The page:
“I’m used to transfer rumours by now,” Antoine Griezmann told reporters after a match in March. “But, to be honest, I’m getting a little bit fed up with them.”
The Atletico Madrid forward has spent most of his 20s in the rumour mill. First, he was the hot prospect at Real Sociedad and was linked with numerous Spanish clubs before settling on a move to Atleti in 2014. Then his performances in the Spanish capital elevated him to superstar status, especially in 2016 when he finished third in the voting for the Ballon d’Or. Suddenly he was one of the VIPs at the annual transfer market soap opera awards.
Yet, at the age of 28, he has still only ever played for two clubs. The amount of times he is mentioned on the back pages of the summer’s newspapers is disproportional to the actual number of transfers he has completed.
That, though, doesn’t mean he wasn’t close to packing up his bags and leaving in the past two summers. In 2017, the Frenchman decided to stay as he felt he couldn’t move on while the club were under a transfer embargo and, therefore, unable to reinvest whatever fee they’d have collected for his sale. “I have stayed mainly because of the ban,” he stated in an interview that summer. “Atletico needed me now more than ever and I felt I had to stay. It would be dirty to leave. I wouldn’t have been myself, or the person that I feel I am today, if I had left this club in that way.”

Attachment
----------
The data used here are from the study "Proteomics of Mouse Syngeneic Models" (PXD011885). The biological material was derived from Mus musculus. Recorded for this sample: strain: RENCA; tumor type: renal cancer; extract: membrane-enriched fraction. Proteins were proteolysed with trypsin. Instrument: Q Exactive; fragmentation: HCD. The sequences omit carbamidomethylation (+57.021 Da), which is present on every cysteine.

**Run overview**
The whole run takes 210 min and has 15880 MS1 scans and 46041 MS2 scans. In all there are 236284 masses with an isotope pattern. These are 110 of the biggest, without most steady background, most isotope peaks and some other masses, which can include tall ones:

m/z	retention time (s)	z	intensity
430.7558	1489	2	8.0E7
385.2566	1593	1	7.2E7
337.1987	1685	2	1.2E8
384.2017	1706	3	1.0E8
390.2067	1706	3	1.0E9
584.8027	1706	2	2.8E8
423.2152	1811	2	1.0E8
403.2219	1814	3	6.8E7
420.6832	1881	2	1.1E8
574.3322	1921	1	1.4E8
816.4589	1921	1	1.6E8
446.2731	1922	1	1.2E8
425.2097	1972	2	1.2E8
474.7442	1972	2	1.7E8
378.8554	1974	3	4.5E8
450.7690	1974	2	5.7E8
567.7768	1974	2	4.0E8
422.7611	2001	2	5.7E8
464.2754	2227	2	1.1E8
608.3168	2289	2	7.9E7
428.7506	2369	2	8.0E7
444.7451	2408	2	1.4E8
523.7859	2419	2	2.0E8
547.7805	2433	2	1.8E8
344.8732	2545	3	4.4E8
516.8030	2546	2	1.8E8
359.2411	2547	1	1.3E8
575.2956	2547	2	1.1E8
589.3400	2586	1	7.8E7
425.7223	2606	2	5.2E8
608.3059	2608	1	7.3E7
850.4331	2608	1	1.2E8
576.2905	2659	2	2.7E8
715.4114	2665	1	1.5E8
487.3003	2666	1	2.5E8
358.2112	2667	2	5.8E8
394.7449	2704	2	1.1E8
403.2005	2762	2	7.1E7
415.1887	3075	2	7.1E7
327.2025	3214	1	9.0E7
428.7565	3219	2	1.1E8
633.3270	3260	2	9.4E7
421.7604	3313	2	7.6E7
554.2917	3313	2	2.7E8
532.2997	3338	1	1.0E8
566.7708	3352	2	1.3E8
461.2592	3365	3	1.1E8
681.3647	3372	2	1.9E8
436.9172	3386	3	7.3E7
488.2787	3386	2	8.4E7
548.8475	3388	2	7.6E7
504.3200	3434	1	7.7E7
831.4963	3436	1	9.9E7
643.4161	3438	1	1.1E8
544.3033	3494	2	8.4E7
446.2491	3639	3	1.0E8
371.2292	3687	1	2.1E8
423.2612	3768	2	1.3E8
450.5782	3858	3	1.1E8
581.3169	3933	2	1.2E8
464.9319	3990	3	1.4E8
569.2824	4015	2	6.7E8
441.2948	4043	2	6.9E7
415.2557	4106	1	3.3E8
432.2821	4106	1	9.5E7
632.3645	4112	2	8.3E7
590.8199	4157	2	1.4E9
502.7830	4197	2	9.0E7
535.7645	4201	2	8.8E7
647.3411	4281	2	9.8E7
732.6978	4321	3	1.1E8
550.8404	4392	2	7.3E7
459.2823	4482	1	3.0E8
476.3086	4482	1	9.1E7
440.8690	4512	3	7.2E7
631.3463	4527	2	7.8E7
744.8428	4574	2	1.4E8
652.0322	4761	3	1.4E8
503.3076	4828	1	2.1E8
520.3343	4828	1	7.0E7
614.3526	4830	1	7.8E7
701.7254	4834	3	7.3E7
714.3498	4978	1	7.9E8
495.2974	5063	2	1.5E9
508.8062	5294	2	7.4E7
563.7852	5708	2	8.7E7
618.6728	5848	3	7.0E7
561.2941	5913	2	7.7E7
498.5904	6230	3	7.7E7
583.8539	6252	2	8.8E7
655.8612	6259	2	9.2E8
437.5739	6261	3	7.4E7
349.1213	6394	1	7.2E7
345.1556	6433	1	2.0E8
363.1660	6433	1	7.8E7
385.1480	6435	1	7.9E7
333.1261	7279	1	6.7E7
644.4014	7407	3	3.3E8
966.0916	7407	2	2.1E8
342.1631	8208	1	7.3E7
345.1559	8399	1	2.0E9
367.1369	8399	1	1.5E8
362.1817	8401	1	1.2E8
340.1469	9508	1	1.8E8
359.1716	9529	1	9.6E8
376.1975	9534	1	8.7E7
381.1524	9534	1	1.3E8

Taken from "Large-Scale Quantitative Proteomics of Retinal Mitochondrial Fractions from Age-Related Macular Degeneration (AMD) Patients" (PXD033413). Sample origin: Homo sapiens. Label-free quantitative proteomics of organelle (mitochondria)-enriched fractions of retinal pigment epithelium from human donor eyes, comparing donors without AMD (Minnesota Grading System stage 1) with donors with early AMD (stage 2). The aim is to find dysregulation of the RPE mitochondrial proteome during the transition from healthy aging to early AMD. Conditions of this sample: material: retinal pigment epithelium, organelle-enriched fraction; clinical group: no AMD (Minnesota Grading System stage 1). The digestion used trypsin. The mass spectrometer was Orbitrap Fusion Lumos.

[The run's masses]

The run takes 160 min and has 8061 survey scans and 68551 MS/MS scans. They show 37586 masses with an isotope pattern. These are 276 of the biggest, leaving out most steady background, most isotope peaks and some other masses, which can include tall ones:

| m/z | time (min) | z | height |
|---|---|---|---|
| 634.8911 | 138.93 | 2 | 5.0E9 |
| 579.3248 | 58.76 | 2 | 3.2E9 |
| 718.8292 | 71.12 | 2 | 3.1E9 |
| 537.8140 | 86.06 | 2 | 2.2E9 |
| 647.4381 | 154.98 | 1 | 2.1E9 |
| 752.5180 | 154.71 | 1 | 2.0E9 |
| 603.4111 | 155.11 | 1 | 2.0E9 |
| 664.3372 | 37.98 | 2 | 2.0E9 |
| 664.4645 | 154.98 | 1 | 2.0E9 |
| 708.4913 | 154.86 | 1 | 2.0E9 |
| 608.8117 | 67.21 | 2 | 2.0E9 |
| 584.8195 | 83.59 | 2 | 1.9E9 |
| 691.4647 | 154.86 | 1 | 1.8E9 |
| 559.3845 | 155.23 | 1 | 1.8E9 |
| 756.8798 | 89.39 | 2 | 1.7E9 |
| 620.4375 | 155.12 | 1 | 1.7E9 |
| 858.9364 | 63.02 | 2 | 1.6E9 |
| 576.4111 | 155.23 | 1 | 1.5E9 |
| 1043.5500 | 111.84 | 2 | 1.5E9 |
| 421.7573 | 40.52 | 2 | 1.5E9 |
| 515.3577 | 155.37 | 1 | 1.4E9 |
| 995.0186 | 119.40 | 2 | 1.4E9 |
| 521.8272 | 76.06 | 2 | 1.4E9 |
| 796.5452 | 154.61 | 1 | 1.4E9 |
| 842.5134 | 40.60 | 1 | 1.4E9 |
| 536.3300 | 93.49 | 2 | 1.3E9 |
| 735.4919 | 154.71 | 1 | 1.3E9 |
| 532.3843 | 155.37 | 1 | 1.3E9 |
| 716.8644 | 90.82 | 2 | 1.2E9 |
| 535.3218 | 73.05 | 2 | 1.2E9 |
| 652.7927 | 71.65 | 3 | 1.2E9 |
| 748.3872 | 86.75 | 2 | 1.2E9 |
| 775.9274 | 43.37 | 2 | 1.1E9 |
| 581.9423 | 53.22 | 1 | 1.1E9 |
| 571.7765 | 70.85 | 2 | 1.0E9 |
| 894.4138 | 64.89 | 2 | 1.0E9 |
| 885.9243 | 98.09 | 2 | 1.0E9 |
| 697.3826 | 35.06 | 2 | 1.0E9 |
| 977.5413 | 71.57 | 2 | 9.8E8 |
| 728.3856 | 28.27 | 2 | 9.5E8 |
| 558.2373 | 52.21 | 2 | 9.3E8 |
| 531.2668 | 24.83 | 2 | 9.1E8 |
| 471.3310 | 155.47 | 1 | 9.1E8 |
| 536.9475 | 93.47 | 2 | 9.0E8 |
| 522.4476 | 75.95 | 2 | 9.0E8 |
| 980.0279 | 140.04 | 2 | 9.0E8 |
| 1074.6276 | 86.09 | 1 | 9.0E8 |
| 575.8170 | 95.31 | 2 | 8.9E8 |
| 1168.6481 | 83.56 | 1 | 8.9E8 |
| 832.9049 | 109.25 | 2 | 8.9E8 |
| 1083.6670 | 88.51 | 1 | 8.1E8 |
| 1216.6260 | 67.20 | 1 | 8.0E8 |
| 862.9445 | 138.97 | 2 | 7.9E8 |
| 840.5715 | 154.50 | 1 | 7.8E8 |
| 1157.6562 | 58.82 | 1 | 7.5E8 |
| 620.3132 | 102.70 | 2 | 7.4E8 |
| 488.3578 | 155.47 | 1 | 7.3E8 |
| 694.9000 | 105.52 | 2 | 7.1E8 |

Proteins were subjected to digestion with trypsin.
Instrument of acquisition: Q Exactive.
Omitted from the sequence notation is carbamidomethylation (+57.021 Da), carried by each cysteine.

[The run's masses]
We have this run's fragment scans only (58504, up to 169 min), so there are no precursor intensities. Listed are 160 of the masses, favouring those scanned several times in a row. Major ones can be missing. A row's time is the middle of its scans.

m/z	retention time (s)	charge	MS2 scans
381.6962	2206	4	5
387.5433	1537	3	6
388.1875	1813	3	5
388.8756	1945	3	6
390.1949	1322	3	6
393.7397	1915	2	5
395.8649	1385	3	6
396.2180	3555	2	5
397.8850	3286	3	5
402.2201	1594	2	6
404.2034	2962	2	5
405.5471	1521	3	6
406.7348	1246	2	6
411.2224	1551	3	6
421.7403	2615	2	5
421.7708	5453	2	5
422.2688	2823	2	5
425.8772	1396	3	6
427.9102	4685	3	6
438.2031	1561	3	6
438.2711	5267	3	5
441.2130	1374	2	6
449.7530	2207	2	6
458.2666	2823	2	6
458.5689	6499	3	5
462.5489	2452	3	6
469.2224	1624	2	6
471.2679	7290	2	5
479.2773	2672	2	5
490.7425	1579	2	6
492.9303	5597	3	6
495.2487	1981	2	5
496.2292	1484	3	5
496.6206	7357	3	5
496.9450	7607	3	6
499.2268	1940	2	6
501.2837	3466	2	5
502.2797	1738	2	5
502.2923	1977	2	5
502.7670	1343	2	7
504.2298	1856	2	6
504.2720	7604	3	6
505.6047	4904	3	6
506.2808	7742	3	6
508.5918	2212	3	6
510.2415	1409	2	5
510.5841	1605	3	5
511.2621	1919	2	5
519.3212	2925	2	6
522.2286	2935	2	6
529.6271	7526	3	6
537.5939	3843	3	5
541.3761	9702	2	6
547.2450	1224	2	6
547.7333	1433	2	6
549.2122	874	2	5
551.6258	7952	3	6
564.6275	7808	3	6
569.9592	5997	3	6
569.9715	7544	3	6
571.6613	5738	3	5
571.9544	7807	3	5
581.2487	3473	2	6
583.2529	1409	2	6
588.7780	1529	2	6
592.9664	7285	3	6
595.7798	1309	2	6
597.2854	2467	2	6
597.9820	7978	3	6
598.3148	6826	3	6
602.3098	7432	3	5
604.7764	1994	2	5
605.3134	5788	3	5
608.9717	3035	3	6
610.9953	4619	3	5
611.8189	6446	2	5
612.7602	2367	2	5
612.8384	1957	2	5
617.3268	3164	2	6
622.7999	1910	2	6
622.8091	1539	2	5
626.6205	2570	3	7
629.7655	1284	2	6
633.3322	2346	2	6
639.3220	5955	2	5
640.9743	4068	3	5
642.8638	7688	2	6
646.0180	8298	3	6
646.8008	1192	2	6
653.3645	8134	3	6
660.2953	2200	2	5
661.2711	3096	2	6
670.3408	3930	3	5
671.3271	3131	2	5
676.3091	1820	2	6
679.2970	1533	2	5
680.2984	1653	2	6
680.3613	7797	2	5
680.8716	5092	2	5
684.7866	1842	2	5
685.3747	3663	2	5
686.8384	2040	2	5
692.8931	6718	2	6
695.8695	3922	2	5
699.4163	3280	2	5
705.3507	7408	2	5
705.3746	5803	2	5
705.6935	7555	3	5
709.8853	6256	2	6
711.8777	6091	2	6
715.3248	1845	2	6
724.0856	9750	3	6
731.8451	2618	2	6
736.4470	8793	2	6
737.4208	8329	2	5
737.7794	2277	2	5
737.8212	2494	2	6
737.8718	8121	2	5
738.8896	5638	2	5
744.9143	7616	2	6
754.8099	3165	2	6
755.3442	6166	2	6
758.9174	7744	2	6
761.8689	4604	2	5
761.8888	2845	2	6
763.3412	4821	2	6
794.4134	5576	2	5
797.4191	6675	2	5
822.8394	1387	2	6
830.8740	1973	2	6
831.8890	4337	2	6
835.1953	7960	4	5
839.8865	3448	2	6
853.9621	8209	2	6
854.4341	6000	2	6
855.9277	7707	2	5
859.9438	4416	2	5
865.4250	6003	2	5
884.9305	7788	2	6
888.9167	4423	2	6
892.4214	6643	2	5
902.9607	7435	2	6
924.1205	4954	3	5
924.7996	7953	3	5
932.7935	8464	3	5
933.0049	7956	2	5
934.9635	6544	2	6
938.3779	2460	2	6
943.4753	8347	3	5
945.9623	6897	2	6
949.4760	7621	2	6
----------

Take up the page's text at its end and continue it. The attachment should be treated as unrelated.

It wasn’t a long-term commitment, but it did kick the can down the road for a little while. Then came the summer of 2018 and the infamous ‘The Decision’ documentary. Having been continually linked with an exit at the end of the 2017-18 season, and with Barcelona offering him money, prestige, a better platform for winning trophies and the chance to keep his family in Spain, Griezmann seriously considered the offer from Camp Nou and filmed a documentary about his decision-making process.
As it was aired on the night of June 14, not even the Spanish sports newspapers knew what the outcome was going to be. Everything had been kept top secret. Sport websites even had two drafts written up, one for a possible announcement of a transfer and one for his potential commitment to staying at Atletico. In the end, he announced that he was going nowhere and renewed his contract to 2023.
Contracts don’t mean everything, though. On the same day that the No.7 penned a new deal, so too did Lucas Hernandez and the left-back is now with Bayern Munich. There are many who wonder, therefore, if Griezmann’s fresh commitment to the club from last summer had an expiry date of just one year. With his release clause of €200m reportedly dropping to €120m in the summer, he remains affordable, at least compared to the other superstar talents in the game right now. Perhaps more importantly, he is gettable as the release clause system that exists in Spain means a club cannot stop a player from leaving if the exact fee stated in the contract is deposited at the League’s headquarters.
But would he want to go? And where would he go? Barcelona are believed to have gone cold on the forward, while they’re still a little hurt at the rejection of 2018 and the manner in which the player announced his decision. Many Blaugrana fans adopted the ‘well, we didn’t want him anyway’ line after last summer’s documentary, meaning he’d hardly be the most popular arrival at the club.